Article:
Vol. 022 - Are you good enough?

Hi designers,

Welcome to Vol. 022 of the UX Jetpack Newsletter, where I share job searching tips weekly. This week we are talking about:

  1. Are you good enough?
  2. One trick to make your resume stand out
  3. Don’t explain any UX terms in your portfolio.
  4. 12 virtual design conferences to join in 2024

If you enjoy those tips, please consider sharing them with your friends. They can sign up at https://uxjetpack.com/newsletter

Are you good enough?

You are not good enough.

I know this is not what you want to hear.

But to many people who are making the transition to UX.

Your resumes and portfolios simply won’t cut.

It’s not you don’t have the experience,

It’s not you don’t have the projects,

It’s that you are getting many basics wrong.

Not everyone wants to be a UI designer, but you need to know UI basics.

Don’t use over 3 font variations.

Don’t cramp everything together with no white space.

Don’t put high-saturation color on top of each other

You can break the rules, but you need to learn how to use them first.

UI is not hard; just follow some simple rules.

You will be better than many already.

Here are 9 UI tips you can apply today on your portfolio and resume. https://uxdesign.cc/9-simple-tips-to-improve-your-ui-designs-fast-377c5113ac82

One trick to make your resume stand out

Stop writing your experience like everyone else

Say you're a product designer.

Sure, you've "conducted user interviews to discover pain points and report to stakeholders and product team." But so has every other designer out there.

However, not everyone has “conducted user interviews to discover missed opportunities in the home buying market and influenced the product strategy to find the market fit.”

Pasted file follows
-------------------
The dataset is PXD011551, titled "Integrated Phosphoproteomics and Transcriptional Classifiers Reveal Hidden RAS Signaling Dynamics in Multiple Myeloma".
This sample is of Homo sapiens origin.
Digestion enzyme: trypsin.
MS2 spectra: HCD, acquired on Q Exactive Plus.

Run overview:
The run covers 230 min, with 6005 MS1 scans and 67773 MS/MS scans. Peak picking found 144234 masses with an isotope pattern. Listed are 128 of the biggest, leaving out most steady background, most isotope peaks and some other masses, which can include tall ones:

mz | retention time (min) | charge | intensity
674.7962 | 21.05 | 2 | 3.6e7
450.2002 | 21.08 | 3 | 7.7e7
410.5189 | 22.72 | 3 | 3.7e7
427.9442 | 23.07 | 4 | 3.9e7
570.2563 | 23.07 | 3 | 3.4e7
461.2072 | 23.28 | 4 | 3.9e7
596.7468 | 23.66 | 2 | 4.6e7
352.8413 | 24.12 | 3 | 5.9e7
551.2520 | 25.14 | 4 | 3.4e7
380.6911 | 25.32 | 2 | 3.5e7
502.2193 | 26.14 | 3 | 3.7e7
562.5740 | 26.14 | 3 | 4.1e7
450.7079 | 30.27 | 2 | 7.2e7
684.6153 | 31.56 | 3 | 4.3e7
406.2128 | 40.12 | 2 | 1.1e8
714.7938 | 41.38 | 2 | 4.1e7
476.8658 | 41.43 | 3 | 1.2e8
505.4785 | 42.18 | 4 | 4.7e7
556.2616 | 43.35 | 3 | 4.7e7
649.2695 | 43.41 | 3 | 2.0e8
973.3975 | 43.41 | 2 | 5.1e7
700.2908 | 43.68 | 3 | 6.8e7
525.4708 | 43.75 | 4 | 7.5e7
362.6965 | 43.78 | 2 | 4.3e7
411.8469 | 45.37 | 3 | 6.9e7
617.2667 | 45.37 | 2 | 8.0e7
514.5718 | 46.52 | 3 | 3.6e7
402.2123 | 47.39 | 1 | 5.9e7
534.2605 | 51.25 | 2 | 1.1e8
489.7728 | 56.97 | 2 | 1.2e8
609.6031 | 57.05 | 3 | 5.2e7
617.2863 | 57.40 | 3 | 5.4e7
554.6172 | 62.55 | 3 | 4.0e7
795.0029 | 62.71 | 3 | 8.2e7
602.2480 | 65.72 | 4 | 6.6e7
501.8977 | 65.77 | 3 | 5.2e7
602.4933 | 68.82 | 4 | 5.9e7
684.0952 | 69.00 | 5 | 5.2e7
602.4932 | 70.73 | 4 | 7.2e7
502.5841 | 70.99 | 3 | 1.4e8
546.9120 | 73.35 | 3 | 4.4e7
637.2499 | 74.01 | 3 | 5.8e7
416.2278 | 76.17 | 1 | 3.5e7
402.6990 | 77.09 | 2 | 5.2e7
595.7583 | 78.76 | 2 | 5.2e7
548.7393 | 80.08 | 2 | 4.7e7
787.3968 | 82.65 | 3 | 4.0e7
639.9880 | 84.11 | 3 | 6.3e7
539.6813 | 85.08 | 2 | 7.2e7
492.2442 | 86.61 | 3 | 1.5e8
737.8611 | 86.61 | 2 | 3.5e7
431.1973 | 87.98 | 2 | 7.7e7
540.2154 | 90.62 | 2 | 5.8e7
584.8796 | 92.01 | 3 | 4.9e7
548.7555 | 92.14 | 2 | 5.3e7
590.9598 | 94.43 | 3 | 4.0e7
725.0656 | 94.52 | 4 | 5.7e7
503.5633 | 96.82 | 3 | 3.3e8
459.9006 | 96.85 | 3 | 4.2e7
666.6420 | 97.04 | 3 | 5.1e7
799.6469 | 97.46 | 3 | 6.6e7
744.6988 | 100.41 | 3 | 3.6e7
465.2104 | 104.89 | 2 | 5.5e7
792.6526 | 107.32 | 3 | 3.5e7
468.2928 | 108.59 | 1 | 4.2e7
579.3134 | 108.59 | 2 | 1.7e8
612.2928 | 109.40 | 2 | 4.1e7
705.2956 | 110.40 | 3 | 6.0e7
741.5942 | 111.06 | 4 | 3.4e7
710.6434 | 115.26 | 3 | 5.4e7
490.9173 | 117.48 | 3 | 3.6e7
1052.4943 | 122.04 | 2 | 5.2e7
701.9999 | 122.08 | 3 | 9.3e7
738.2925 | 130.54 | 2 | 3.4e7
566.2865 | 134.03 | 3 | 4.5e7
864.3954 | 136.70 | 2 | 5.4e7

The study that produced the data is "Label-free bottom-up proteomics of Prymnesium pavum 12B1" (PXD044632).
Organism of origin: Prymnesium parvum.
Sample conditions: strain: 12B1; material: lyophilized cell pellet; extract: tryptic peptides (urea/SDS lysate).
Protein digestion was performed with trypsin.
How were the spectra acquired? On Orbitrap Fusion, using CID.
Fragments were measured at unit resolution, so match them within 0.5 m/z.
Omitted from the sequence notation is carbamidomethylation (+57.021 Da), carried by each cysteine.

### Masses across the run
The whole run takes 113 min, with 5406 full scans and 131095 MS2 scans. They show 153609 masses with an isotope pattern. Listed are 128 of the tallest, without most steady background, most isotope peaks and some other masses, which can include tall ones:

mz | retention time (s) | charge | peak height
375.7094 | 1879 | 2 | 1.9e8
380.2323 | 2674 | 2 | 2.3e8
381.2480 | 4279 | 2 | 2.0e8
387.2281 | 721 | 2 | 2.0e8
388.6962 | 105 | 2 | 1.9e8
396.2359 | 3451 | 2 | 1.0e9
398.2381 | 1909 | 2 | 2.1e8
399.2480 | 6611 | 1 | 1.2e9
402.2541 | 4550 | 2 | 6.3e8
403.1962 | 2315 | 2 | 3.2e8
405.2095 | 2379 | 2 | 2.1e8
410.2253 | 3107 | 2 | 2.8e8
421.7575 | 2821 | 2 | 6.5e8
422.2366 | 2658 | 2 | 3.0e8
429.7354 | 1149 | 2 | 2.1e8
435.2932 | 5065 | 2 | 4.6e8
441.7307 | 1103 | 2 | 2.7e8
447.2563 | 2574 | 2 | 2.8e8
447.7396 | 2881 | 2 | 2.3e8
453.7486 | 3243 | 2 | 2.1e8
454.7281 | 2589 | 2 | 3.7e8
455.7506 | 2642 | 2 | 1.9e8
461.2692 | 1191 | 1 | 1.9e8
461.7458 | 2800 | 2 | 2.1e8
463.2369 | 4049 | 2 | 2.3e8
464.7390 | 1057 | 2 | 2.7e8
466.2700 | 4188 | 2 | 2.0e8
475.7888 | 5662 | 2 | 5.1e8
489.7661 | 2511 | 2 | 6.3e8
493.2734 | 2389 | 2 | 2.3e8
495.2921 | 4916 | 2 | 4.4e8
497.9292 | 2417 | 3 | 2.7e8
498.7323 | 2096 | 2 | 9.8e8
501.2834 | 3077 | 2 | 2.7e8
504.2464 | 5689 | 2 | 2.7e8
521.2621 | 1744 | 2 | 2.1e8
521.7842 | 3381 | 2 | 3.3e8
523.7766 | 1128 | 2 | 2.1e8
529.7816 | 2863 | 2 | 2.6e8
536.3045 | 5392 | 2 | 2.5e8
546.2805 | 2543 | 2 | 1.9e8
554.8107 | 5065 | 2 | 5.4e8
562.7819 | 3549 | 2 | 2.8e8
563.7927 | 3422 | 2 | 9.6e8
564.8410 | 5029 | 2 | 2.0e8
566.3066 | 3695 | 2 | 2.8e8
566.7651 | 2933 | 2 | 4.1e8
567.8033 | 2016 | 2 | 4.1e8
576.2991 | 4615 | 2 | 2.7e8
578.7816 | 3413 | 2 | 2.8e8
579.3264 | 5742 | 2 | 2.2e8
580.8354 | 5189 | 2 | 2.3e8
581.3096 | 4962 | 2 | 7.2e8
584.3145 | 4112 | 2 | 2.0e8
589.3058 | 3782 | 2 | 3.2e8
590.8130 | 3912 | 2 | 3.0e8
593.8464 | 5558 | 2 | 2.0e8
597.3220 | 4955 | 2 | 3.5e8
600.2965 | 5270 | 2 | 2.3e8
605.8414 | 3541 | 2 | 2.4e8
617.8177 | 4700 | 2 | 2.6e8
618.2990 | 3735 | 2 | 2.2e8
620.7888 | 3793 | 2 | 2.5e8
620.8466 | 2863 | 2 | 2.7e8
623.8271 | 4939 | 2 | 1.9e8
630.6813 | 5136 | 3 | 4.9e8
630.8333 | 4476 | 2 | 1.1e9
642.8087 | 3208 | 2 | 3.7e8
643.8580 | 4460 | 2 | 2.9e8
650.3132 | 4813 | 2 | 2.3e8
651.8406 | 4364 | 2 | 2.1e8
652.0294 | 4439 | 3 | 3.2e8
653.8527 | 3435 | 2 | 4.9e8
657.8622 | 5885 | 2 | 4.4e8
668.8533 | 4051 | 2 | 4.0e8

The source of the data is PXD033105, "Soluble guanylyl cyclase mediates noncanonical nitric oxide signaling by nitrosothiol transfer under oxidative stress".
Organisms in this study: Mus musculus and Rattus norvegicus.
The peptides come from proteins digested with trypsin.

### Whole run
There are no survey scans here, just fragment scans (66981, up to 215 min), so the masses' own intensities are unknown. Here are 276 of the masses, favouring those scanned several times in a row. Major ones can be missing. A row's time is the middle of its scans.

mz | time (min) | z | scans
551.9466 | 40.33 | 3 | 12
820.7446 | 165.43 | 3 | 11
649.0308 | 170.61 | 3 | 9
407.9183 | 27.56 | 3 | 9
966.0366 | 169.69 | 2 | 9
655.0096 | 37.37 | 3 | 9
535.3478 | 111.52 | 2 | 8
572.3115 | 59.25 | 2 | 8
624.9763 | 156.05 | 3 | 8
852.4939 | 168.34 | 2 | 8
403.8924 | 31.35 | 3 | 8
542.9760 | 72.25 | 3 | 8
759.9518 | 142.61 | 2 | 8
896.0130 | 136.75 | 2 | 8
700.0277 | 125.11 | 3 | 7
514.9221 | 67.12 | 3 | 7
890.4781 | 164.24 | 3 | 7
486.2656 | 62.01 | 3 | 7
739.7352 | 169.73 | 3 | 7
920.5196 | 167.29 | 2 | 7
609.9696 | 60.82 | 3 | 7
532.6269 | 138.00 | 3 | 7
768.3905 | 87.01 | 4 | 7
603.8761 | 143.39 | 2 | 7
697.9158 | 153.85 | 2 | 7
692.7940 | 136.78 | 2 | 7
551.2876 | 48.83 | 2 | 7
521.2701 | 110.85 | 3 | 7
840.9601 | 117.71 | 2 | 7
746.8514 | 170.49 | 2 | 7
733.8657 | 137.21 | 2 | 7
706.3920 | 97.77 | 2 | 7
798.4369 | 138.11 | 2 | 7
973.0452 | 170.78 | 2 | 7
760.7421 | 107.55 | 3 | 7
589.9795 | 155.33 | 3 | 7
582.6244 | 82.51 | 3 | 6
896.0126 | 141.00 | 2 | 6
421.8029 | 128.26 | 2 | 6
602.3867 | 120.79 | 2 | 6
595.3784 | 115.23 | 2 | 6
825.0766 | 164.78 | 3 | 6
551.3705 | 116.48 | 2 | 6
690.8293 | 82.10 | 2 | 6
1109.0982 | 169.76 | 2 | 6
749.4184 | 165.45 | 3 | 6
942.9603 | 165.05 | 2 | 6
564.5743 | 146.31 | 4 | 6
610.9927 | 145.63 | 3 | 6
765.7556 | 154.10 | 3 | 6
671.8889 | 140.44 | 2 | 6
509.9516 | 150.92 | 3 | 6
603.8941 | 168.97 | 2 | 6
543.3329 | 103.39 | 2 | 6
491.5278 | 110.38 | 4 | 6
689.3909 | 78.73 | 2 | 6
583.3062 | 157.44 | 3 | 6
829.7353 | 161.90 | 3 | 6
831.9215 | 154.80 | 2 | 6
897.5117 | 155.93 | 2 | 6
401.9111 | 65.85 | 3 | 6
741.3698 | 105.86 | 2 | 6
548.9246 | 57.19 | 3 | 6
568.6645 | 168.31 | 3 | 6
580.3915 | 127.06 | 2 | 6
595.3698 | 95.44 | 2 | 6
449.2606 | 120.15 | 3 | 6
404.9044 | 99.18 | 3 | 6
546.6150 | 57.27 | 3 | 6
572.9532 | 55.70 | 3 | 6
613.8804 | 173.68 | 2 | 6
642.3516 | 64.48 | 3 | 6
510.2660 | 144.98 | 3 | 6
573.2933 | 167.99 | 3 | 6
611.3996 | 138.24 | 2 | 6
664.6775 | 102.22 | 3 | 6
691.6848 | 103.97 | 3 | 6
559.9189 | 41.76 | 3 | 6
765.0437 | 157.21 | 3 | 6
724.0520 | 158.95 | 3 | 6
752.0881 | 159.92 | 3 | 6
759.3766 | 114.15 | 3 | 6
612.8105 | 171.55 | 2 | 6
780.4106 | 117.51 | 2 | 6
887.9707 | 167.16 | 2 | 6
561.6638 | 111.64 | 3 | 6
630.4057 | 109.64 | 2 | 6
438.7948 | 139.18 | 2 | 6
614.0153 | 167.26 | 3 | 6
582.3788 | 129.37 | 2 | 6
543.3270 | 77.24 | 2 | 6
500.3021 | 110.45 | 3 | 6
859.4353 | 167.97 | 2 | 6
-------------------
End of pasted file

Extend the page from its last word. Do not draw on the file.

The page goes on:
That’s your unique experience, no one else has it.

To take it one step further, add any metrics to prove your impact.

Always be specific about the purpose of your work and the outcome.

Don’t explain any UX terms in your portfolio.

Don’t explain any UX terms in your portfolio.

Share your thought process and design decisions instead.

You are not here to teach hiring managers about UX,

so why bother them with the definitions of any terms?

“A user journey map is a process map that shows the steps a person takes to reach a goal.”

Hiring managers know more than well about what a user journey map is.

They want to see how you use a user journey map to focus on what to design.

“People are confused when they want to know which model of laptop they should buy. They jump to other websites to do research, which results in a high bounce rate and low conversion rate. “

Show hiring managers how you would solve a design problem,

how you would work with other team members,

how you would bring value to the company,

how you would make an impact.

Storytelling is the key.

12 virtual design conferences to join in 2024

  1. 10X Conference
  2. UX360 Research Summit 2024
  3. axe-con
  4. ConveyUX
  5. ProductWorld
  6. UXDX USA 2024
  7. Config 2024
  8. ProductCon Online 2024
  9. UX Nordic
  10. Hatch Conference
  11. UX Design Summit 2024
  12. WaysConf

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Ryan Yao

Say hi 👋🏼 on LinkedIn and ☎️ Book a 1:1 with me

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Weekly job searching tips for UX designers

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